The whole thing was so wild and unfathomable to us. We simply could not imagine what it was like to have Jesus enter through your balcony doors nearly every day.
At one point, Nelly was concerned because Jesus hadn’t been to see her for several days. The workers had the pleasure of telling her that she was the recipient of an unusual gift and that most Christians never saw Jesus face-to-face, let alone many times over! At this point in the story, my husband and I had to pause and take a deep breath. The whole thing was so wild and unfathomable to us. We simply could not imagine what it was like to have Jesus enter through your balcony doors nearly every day.
They went on. According to Nelly, one day Jesus laid His hand on her face, where she had been suffering paralysis from the brain tumor. He massaged her cheek and told her that very afternoon she would go to the doctor and everything would be fine. Indeed, her paralysis disappeared and a scan revealed no tumor. Jesus had miraculously healed her.
Nelly said that Jesus told her to believe in Him. He appeared to her at the hospital when she underwent a surgery for another health problem too. Nelly said, “Jesus is in my life now and He will never leave.”
Over the years, Nelly’s daughter, son-in-law, and children moved from North Africa into their apartment. A year after Nelly’s conversion her husband began to believe in the Lord Jesus. Other family members became curious too. Roughly five years after Nelly first believed, a local church held an event in Arabic. Her family attended and heard several testimonies from Muslim-background believers. They said their hearts really began to open to Jesus when they heard the Arabic worship music. They purchased a worship CD and returned to their apartment.
Here’s where the Christian workers’ story began to turn from one of joy and awe to one of deep concern. Nelly reported that one recent Sunday morning, her husband and son-in-law played the Arabic Christian CD and danced in their kitchen and celebrated the good news proclaimed in the lyrics. The women who were in the living room—separated by gender as is their custom as North Africans—asked the men to turn up the music so that they could worship too. Someone began banging on their front door and a voice boomed, “Are you a Christian? This is a Muslim building!” Muslim men from the building waited on the street and confronted and beat Nelly’s husband and son-in-law as soon as they saw them later that day.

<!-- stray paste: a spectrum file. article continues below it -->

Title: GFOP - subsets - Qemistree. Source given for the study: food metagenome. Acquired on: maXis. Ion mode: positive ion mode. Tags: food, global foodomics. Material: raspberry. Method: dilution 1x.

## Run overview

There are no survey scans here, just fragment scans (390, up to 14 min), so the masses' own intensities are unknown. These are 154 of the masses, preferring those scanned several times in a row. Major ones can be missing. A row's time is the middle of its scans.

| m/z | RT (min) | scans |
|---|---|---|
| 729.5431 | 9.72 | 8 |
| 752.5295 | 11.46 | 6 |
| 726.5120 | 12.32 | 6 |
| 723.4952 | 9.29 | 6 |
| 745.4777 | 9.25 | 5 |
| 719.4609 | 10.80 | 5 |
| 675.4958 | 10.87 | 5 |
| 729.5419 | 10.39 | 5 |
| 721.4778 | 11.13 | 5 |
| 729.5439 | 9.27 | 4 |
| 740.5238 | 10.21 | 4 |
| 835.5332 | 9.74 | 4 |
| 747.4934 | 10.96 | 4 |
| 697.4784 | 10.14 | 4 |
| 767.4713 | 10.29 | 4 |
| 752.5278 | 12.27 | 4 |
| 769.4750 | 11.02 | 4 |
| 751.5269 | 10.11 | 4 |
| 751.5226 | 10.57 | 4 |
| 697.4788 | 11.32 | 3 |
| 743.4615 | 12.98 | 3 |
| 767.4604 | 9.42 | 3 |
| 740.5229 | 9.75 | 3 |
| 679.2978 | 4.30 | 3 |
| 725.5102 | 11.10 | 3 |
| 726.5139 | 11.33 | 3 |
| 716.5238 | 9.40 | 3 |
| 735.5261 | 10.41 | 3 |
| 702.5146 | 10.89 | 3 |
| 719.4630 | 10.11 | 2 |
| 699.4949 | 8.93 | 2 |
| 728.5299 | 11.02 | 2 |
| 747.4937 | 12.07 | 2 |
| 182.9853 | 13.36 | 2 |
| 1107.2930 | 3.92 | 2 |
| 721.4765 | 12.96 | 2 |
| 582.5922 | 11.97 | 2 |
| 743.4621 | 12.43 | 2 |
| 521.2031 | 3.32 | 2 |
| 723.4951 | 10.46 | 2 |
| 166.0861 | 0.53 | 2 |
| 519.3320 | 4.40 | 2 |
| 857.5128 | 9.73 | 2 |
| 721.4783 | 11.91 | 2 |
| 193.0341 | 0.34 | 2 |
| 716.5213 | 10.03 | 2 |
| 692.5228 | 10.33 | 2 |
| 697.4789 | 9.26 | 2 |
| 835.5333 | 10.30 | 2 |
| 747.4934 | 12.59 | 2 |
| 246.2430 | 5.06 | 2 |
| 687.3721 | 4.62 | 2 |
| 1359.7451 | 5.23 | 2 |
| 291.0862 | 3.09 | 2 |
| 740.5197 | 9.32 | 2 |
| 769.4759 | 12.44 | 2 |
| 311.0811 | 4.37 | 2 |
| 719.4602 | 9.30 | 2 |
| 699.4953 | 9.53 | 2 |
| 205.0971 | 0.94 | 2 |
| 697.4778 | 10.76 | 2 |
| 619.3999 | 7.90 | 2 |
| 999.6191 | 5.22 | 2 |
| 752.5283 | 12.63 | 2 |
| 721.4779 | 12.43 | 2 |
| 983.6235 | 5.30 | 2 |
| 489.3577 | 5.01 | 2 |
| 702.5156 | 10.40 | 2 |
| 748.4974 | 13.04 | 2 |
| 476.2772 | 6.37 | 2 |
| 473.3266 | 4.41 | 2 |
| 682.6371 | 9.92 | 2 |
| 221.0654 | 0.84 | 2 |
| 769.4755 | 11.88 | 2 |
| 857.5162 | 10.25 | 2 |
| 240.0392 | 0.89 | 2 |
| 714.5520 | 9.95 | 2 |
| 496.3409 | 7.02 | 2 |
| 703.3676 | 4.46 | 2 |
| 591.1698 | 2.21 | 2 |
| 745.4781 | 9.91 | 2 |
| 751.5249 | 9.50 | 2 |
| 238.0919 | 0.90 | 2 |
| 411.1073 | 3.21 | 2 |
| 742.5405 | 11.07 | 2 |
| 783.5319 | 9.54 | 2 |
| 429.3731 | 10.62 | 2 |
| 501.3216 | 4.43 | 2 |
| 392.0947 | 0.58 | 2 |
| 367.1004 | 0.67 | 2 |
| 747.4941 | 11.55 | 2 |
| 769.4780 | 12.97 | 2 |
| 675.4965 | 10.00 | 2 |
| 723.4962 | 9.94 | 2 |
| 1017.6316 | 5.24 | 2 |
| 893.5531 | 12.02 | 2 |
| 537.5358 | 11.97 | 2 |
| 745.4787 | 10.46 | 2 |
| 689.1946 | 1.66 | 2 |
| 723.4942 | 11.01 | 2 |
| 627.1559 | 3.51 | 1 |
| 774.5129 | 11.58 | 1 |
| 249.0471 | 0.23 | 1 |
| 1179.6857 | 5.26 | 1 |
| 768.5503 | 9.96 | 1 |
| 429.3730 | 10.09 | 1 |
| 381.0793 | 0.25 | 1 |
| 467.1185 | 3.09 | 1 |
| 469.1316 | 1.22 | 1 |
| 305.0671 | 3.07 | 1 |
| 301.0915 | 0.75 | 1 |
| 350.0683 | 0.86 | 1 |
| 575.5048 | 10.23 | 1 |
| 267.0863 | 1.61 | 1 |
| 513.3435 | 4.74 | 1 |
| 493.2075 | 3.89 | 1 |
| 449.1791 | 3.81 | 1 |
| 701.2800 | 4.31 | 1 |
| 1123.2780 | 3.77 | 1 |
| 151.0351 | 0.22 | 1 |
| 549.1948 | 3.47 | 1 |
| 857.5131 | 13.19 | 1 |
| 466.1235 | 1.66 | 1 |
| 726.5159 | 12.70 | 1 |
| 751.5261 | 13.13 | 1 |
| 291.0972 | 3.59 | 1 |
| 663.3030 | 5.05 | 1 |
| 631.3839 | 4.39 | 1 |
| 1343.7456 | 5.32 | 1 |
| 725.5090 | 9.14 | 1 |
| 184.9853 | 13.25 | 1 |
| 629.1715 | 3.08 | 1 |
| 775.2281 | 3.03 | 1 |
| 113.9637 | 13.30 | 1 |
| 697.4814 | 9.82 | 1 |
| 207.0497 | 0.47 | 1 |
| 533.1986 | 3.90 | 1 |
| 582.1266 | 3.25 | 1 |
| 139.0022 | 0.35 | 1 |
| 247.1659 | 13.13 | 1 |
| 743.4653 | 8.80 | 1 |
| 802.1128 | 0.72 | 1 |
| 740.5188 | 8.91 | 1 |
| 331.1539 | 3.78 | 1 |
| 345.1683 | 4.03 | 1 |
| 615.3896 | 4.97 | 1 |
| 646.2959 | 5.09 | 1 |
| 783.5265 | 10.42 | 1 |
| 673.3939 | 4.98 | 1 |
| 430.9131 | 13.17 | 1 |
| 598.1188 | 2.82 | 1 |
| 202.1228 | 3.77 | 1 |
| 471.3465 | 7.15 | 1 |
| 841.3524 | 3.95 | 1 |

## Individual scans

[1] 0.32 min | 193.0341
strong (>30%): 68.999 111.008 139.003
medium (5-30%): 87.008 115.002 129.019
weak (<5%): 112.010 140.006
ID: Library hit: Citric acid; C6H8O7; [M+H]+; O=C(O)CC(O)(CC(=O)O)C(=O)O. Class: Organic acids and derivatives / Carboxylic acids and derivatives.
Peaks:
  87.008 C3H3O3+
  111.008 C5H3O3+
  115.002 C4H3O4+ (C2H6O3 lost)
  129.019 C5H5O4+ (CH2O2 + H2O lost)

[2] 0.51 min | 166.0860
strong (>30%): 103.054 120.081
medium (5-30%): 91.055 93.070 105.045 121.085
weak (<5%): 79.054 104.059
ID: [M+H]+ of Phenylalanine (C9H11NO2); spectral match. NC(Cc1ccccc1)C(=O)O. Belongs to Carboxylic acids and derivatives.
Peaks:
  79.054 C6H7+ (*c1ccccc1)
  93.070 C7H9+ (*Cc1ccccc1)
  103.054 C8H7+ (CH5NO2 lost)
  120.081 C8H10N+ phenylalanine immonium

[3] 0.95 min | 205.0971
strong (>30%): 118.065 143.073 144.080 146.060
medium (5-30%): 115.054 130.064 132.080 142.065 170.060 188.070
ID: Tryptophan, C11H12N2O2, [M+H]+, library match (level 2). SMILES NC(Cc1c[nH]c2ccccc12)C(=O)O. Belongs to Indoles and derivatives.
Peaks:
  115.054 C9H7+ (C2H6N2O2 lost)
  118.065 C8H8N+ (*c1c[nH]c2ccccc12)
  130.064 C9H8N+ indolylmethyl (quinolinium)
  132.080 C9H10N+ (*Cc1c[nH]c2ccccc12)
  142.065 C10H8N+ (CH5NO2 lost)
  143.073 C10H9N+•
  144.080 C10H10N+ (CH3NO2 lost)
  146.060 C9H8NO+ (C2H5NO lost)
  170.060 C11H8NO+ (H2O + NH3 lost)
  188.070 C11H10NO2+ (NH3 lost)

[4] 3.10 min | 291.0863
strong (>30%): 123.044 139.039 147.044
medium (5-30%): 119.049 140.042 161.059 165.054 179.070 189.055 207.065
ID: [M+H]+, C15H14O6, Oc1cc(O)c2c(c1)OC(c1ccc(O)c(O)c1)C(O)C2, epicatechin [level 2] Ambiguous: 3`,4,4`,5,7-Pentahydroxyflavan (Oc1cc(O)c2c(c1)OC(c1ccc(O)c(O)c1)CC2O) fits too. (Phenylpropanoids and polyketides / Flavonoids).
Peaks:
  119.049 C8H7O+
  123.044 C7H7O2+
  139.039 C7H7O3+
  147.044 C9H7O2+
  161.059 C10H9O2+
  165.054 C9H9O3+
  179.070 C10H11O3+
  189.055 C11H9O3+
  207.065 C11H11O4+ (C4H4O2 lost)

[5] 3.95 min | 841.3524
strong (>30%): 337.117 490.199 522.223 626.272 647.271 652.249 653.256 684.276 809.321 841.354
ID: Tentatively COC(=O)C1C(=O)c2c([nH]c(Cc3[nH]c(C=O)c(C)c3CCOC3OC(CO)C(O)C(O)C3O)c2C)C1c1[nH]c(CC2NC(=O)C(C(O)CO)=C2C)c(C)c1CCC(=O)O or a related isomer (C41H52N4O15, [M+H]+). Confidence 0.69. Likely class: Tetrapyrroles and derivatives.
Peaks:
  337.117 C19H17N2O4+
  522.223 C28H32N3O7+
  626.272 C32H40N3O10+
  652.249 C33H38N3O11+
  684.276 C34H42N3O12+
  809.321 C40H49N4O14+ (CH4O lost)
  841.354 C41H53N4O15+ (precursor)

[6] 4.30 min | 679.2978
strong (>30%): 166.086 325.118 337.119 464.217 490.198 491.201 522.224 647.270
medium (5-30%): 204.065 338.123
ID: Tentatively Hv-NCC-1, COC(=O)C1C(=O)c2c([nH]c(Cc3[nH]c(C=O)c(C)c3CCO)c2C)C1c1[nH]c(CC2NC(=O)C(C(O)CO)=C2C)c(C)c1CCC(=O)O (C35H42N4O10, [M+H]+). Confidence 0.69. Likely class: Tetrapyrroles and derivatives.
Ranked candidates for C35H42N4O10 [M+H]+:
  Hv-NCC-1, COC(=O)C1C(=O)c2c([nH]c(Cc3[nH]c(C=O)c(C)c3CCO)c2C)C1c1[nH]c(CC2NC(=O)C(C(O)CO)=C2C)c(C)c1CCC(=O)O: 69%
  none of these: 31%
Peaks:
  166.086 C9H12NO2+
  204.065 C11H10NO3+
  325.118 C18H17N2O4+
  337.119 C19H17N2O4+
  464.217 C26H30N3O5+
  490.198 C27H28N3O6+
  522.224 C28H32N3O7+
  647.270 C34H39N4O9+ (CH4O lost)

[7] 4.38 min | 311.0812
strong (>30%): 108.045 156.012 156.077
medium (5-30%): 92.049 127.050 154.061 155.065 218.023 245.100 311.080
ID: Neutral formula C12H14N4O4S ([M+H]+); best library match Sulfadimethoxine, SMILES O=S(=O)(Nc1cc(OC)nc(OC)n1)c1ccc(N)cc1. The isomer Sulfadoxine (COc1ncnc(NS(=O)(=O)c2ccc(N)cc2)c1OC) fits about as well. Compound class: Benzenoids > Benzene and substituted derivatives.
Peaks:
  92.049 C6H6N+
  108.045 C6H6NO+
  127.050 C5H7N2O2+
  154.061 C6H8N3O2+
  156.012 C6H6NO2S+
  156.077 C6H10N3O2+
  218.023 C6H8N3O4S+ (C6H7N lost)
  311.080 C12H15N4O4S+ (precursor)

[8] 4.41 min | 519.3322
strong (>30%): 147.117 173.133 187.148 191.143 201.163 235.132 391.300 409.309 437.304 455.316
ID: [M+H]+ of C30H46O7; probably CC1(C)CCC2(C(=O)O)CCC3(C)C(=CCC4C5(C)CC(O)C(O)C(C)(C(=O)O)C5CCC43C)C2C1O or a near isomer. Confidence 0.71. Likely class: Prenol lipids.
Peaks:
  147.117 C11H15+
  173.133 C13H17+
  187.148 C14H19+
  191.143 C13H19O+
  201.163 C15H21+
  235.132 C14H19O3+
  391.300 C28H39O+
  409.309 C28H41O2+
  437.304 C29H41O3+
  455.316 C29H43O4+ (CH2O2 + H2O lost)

The story darkened as we learned that Nelly’s family is forced by the threat of physical harm to hide in their apartment.
The story darkened as we learned that Nelly’s family is forced by the threat of physical harm to hide in their apartment. They must be very careful as they move around the neighborhood, because their Muslim neighbors now know they believe in Jesus. The local police are reluctant to help because they know that if they intervene Nelly and her family are likely to suffer increased attacks as retribution from the community. They are seeking shelter elsewhere, but don't feel hopeful. They are in very real danger.
But, as Nelly said to these workers, “I have great faith because I know that Jesus is alive.”
My husband and I sat at the table dumbfounded. The Christian workers gave us a minute, as they gathered some food from the buffet. As they sat back down and we absorbed the immensity of the story—the joy and the sorrow—we were all deeply moved. Nelly and her family are clearly precious to these workers. They and other Christian workers in their neighborhood have been invested in Nelly’s story for over five years. Christians in the community have provided food, money, tutoring, and support in any way they can. They rejoice in what Jesus has done and they are praying fervently for Nelly and her family.
As I ask God to protect Nelly, His servant, I also ask Him for faith like hers, because I know too that Jesus is alive. And now I know it in a new, profound way, thanks to my North African sister who lives in southern Europe. May Jesus, in His sovereignty and mercy, draw many more North Africans to Himself—whether it is through the gift of cigarettes or the gift of healing or the gift of persecution.
And may we in the west stay on our knees for our Muslim-background siblings in Christ and the workers laboring for their sake in His name.